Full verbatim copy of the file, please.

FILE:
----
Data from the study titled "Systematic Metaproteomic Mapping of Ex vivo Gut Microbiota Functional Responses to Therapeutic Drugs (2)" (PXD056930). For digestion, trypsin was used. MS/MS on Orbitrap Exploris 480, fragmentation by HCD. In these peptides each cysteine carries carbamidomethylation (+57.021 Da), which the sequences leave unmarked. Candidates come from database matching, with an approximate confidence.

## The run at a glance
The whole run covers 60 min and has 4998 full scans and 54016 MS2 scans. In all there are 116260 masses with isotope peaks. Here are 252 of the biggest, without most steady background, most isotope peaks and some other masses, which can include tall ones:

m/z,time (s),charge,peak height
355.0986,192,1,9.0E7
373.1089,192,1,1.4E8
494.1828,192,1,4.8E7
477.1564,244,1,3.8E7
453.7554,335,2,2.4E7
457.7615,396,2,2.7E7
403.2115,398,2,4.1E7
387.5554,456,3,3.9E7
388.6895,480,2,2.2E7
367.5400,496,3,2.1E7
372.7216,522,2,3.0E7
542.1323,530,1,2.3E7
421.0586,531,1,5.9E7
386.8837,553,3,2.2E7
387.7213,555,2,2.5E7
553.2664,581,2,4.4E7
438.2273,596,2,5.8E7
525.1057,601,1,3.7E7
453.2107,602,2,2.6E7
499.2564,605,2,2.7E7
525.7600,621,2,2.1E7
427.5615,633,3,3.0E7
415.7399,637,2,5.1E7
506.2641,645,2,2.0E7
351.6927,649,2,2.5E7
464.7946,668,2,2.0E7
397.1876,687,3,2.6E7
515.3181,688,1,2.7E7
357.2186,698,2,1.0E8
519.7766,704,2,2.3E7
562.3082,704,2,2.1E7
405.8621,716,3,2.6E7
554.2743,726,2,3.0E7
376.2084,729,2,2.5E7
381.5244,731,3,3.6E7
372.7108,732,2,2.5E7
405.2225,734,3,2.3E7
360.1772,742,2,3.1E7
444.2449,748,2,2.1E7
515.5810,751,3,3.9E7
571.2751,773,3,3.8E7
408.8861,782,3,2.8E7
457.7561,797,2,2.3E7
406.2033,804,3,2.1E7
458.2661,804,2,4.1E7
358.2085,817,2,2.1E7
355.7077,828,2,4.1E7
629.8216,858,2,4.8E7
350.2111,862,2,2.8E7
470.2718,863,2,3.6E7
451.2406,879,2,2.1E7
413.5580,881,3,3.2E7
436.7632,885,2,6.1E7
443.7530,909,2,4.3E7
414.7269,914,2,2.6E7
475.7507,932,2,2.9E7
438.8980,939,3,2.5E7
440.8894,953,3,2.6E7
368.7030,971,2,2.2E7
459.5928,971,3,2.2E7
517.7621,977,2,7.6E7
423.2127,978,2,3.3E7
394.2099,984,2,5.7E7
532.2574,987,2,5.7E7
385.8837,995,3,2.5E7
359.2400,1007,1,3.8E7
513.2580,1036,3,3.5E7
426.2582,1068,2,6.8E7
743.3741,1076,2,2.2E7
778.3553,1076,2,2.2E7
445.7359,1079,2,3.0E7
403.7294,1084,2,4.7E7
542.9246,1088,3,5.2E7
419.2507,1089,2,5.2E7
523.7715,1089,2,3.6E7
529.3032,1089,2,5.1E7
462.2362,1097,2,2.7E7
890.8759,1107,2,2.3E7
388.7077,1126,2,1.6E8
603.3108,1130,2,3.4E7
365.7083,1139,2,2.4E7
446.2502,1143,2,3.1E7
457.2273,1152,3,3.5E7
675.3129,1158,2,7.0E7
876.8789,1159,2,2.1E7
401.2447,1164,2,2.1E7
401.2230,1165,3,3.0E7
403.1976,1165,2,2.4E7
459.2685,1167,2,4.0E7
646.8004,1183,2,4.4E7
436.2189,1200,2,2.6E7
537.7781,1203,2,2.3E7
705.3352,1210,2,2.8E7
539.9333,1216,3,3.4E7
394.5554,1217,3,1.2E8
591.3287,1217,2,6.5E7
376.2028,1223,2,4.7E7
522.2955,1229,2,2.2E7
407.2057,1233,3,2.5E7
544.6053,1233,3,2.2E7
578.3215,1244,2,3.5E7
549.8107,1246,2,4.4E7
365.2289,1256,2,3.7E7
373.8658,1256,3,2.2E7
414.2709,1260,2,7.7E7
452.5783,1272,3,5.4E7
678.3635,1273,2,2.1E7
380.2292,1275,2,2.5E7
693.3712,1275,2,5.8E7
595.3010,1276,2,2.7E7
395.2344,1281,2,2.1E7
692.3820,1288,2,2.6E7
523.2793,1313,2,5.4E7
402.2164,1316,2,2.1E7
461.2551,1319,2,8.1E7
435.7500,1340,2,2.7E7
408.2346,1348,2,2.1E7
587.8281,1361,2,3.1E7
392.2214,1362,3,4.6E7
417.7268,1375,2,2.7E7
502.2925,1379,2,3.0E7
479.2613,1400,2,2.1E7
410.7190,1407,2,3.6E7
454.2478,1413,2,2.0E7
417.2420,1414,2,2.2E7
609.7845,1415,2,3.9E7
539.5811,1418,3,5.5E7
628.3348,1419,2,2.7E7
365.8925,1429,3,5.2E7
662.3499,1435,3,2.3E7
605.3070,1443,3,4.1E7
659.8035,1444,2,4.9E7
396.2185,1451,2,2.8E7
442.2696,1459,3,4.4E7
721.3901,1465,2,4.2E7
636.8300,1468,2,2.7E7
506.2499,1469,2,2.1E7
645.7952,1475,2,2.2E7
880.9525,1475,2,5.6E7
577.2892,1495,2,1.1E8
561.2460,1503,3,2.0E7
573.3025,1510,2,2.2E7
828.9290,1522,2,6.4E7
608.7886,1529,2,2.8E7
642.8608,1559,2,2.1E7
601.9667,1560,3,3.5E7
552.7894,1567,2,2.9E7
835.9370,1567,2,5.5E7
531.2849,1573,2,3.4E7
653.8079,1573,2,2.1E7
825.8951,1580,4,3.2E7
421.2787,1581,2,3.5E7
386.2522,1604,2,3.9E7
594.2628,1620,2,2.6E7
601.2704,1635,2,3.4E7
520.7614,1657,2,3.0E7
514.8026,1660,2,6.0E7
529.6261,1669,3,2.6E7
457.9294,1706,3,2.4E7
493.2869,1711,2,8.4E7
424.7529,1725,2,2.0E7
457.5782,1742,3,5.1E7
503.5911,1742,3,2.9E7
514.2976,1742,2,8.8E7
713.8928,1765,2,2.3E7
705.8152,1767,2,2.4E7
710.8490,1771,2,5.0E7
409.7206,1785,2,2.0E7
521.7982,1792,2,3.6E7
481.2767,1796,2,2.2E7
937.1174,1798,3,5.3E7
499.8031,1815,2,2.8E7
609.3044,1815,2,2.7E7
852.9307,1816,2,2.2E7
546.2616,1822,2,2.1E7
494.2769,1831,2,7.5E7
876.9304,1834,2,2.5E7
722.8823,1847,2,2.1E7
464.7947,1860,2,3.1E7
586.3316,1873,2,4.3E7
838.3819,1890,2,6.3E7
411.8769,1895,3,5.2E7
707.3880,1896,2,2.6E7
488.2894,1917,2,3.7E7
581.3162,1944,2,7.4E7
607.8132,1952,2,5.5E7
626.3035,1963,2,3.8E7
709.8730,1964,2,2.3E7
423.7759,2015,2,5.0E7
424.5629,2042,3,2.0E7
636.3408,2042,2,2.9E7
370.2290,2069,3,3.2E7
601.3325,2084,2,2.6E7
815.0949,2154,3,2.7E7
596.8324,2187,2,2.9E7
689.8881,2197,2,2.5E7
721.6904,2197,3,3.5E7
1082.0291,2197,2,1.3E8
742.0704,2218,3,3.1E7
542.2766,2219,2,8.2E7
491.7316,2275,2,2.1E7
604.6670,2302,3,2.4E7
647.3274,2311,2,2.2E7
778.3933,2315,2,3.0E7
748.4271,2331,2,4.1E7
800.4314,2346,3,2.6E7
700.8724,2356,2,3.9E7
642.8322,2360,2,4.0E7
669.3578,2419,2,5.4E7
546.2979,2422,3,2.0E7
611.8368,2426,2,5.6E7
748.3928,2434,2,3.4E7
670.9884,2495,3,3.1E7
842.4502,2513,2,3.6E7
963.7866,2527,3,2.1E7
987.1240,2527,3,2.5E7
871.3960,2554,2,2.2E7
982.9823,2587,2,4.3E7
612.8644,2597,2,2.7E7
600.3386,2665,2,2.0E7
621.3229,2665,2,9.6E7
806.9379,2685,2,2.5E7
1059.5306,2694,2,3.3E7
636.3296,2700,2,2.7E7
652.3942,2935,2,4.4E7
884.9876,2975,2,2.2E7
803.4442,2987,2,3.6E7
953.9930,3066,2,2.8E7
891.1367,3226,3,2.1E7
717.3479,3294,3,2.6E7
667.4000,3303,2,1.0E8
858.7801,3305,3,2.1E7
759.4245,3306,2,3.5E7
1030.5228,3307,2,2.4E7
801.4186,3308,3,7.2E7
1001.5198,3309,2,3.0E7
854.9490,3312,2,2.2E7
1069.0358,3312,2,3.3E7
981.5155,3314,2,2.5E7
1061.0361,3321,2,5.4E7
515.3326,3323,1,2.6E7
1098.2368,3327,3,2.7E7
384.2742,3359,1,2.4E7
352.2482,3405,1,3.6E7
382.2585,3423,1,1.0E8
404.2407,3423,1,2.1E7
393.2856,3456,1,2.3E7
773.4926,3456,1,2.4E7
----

Data from the study titled "Systematic Metaproteomic Mapping of Ex vivo Gut Microbiota Functional Responses to Therapeutic Drugs (2)" (PXD056930). For digestion, trypsin was used. MS/MS on Orbitrap Exploris 480, fragmentation by HCD. In these peptides each cysteine carries carbamidomethylation (+57.021 Da), which the sequences leave unmarked. Candidates come from database matching, with an approximate confidence.

## The run at a glance
The whole run covers 60 min and has 4998 full scans and 54016 MS2 scans. In all there are 116260 masses with isotope peaks. Here are 252 of the biggest, without most steady background, most isotope peaks and some other masses, which can include tall ones:

m/z,time (s),charge,peak height
355.0986,192,1,9.0E7
373.1089,192,1,1.4E8
494.1828,192,1,4.8E7
477.1564,244,1,3.8E7
453.7554,335,2,2.4E7
457.7615,396,2,2.7E7
403.2115,398,2,4.1E7
387.5554,456,3,3.9E7
388.6895,480,2,2.2E7
367.5400,496,3,2.1E7
372.7216,522,2,3.0E7
542.1323,530,1,2.3E7
421.0586,531,1,5.9E7
386.8837,553,3,2.2E7
387.7213,555,2,2.5E7
553.2664,581,2,4.4E7
438.2273,596,2,5.8E7
525.1057,601,1,3.7E7
453.2107,602,2,2.6E7
499.2564,605,2,2.7E7
525.7600,621,2,2.1E7
427.5615,633,3,3.0E7
415.7399,637,2,5.1E7
506.2641,645,2,2.0E7
351.6927,649,2,2.5E7
464.7946,668,2,2.0E7
397.1876,687,3,2.6E7
515.3181,688,1,2.7E7
357.2186,698,2,1.0E8
519.7766,704,2,2.3E7
562.3082,704,2,2.1E7
405.8621,716,3,2.6E7
554.2743,726,2,3.0E7
376.2084,729,2,2.5E7
381.5244,731,3,3.6E7
372.7108,732,2,2.5E7
405.2225,734,3,2.3E7
360.1772,742,2,3.1E7
444.2449,748,2,2.1E7
515.5810,751,3,3.9E7
571.2751,773,3,3.8E7
408.8861,782,3,2.8E7
457.7561,797,2,2.3E7
406.2033,804,3,2.1E7
458.2661,804,2,4.1E7
358.2085,817,2,2.1E7
355.7077,828,2,4.1E7
629.8216,858,2,4.8E7
350.2111,862,2,2.8E7
470.2718,863,2,3.6E7
451.2406,879,2,2.1E7
413.5580,881,3,3.2E7
436.7632,885,2,6.1E7
443.7530,909,2,4.3E7
414.7269,914,2,2.6E7
475.7507,932,2,2.9E7
438.8980,939,3,2.5E7
440.8894,953,3,2.6E7
368.7030,971,2,2.2E7
459.5928,971,3,2.2E7
517.7621,977,2,7.6E7
423.2127,978,2,3.3E7
394.2099,984,2,5.7E7
532.2574,987,2,5.7E7
385.8837,995,3,2.5E7
359.2400,1007,1,3.8E7
513.2580,1036,3,3.5E7
426.2582,1068,2,6.8E7
743.3741,1076,2,2.2E7
778.3553,1076,2,2.2E7
445.7359,1079,2,3.0E7
403.7294,1084,2,4.7E7
542.9246,1088,3,5.2E7
419.2507,1089,2,5.2E7
523.7715,1089,2,3.6E7
529.3032,1089,2,5.1E7
462.2362,1097,2,2.7E7
890.8759,1107,2,2.3E7
388.7077,1126,2,1.6E8
603.3108,1130,2,3.4E7
365.7083,1139,2,2.4E7
446.2502,1143,2,3.1E7
457.2273,1152,3,3.5E7
675.3129,1158,2,7.0E7
876.8789,1159,2,2.1E7
401.2447,1164,2,2.1E7
401.2230,1165,3,3.0E7
403.1976,1165,2,2.4E7
459.2685,1167,2,4.0E7
646.8004,1183,2,4.4E7
436.2189,1200,2,2.6E7
537.7781,1203,2,2.3E7
705.3352,1210,2,2.8E7
539.9333,1216,3,3.4E7
394.5554,1217,3,1.2E8
591.3287,1217,2,6.5E7
376.2028,1223,2,4.7E7
522.2955,1229,2,2.2E7
407.2057,1233,3,2.5E7
544.6053,1233,3,2.2E7
578.3215,1244,2,3.5E7
549.8107,1246,2,4.4E7
365.2289,1256,2,3.7E7
373.8658,1256,3,2.2E7
414.2709,1260,2,7.7E7
452.5783,1272,3,5.4E7
678.3635,1273,2,2.1E7
380.2292,1275,2,2.5E7
693.3712,1275,2,5.8E7
595.3010,1276,2,2.7E7
395.2344,1281,2,2.1E7
692.3820,1288,2,2.6E7
523.2793,1313,2,5.4E7
402.2164,1316,2,2.1E7
461.2551,1319,2,8.1E7
435.7500,1340,2,2.7E7
408.2346,1348,2,2.1E7
587.8281,1361,2,3.1E7
392.2214,1362,3,4.6E7
417.7268,1375,2,2.7E7
502.2925,1379,2,3.0E7
479.2613,1400,2,2.1E7
410.7190,1407,2,3.6E7
454.2478,1413,2,2.0E7
417.2420,1414,2,2.2E7
609.7845,1415,2,3.9E7
539.5811,1418,3,5.5E7
628.3348,1419,2,2.7E7
365.8925,1429,3,5.2E7
662.3499,1435,3,2.3E7
605.3070,1443,3,4.1E7
659.8035,1444,2,4.9E7
396.2185,1451,2,2.8E7
442.2696,1459,3,4.4E7
721.3901,1465,2,4.2E7
636.8300,1468,2,2.7E7
506.2499,1469,2,2.1E7
645.7952,1475,2,2.2E7
880.9525,1475,2,5.6E7
577.2892,1495,2,1.1E8
561.2460,1503,3,2.0E7
573.3025,1510,2,2.2E7
828.9290,1522,2,6.4E7
608.7886,1529,2,2.8E7
642.8608,1559,2,2.1E7
601.9667,1560,3,3.5E7
552.7894,1567,2,2.9E7
835.9370,1567,2,5.5E7
531.2849,1573,2,3.4E7
653.8079,1573,2,2.1E7
825.8951,1580,4,3.2E7
421.2787,1581,2,3.5E7
386.2522,1604,2,3.9E7
594.2628,1620,2,2.6E7
601.2704,1635,2,3.4E7
520.7614,1657,2,3.0E7
514.8026,1660,2,6.0E7
529.6261,1669,3,2.6E7
457.9294,1706,3,2.4E7
493.2869,1711,2,8.4E7
424.7529,1725,2,2.0E7
457.5782,1742,3,5.1E7
503.5911,1742,3,2.9E7
514.2976,1742,2,8.8E7
713.8928,1765,2,2.3E7
705.8152,1767,2,2.4E7
710.8490,1771,2,5.0E7
409.7206,1785,2,2.0E7
521.7982,1792,2,3.6E7
481.2767,1796,2,2.2E7
937.1174,1798,3,5.3E7
499.8031,1815,2,2.8E7
609.3044,1815,2,2.7E7
852.9307,1816,2,2.2E7
546.2616,1822,2,2.1E7
494.2769,1831,2,7.5E7
876.9304,1834,2,2.5E7
722.8823,1847,2,2.1E7
464.7947,1860,2,3.1E7
586.3316,1873,2,4.3E7
838.3819,1890,2,6.3E7
411.8769,1895,3,5.2E7
707.3880,1896,2,2.6E7
488.2894,1917,2,3.7E7
581.3162,1944,2,7.4E7
607.8132,1952,2,5.5E7
626.3035,1963,2,3.8E7
709.8730,1964,2,2.3E7
423.7759,2015,2,5.0E7
424.5629,2042,3,2.0E7
636.3408,2042,2,2.9E7
370.2290,2069,3,3.2E7
601.3325,2084,2,2.6E7
815.0949,2154,3,2.7E7
596.8324,2187,2,2.9E7
689.8881,2197,2,2.5E7
721.6904,2197,3,3.5E7
1082.0291,2197,2,1.3E8
742.0704,2218,3,3.1E7
542.2766,2219,2,8.2E7
491.7316,2275,2,2.1E7
604.6670,2302,3,2.4E7
647.3274,2311,2,2.2E7
778.3933,2315,2,3.0E7
748.4271,2331,2,4.1E7
800.4314,2346,3,2.6E7
700.8724,2356,2,3.9E7
642.8322,2360,2,4.0E7
669.3578,2419,2,5.4E7
546.2979,2422,3,2.0E7
611.8368,2426,2,5.6E7
748.3928,2434,2,3.4E7
670.9884,2495,3,3.1E7
842.4502,2513,2,3.6E7
963.7866,2527,3,2.1E7
987.1240,2527,3,2.5E7
871.3960,2554,2,2.2E7
982.9823,2587,2,4.3E7
612.8644,2597,2,2.7E7
600.3386,2665,2,2.0E7
621.3229,2665,2,9.6E7
806.9379,2685,2,2.5E7
1059.5306,2694,2,3.3E7
636.3296,2700,2,2.7E7
652.3942,2935,2,4.4E7
884.9876,2975,2,2.2E7
803.4442,2987,2,3.6E7
953.9930,3066,2,2.8E7
891.1367,3226,3,2.1E7
717.3479,3294,3,2.6E7
667.4000,3303,2,1.0E8
858.7801,3305,3,2.1E7
759.4245,3306,2,3.5E7
1030.5228,3307,2,2.4E7
801.4186,3308,3,7.2E7
1001.5198,3309,2,3.0E7
854.9490,3312,2,2.2E7
1069.0358,3312,2,3.3E7
981.5155,3314,2,2.5E7
1061.0361,3321,2,5.4E7
515.3326,3323,1,2.6E7
1098.2368,3327,3,2.7E7
384.2742,3359,1,2.4E7
352.2482,3405,1,3.6E7
382.2585,3423,1,1.0E8
404.2407,3423,1,2.1E7
393.2856,3456,1,2.3E7
773.4926,3456,1,2.4E7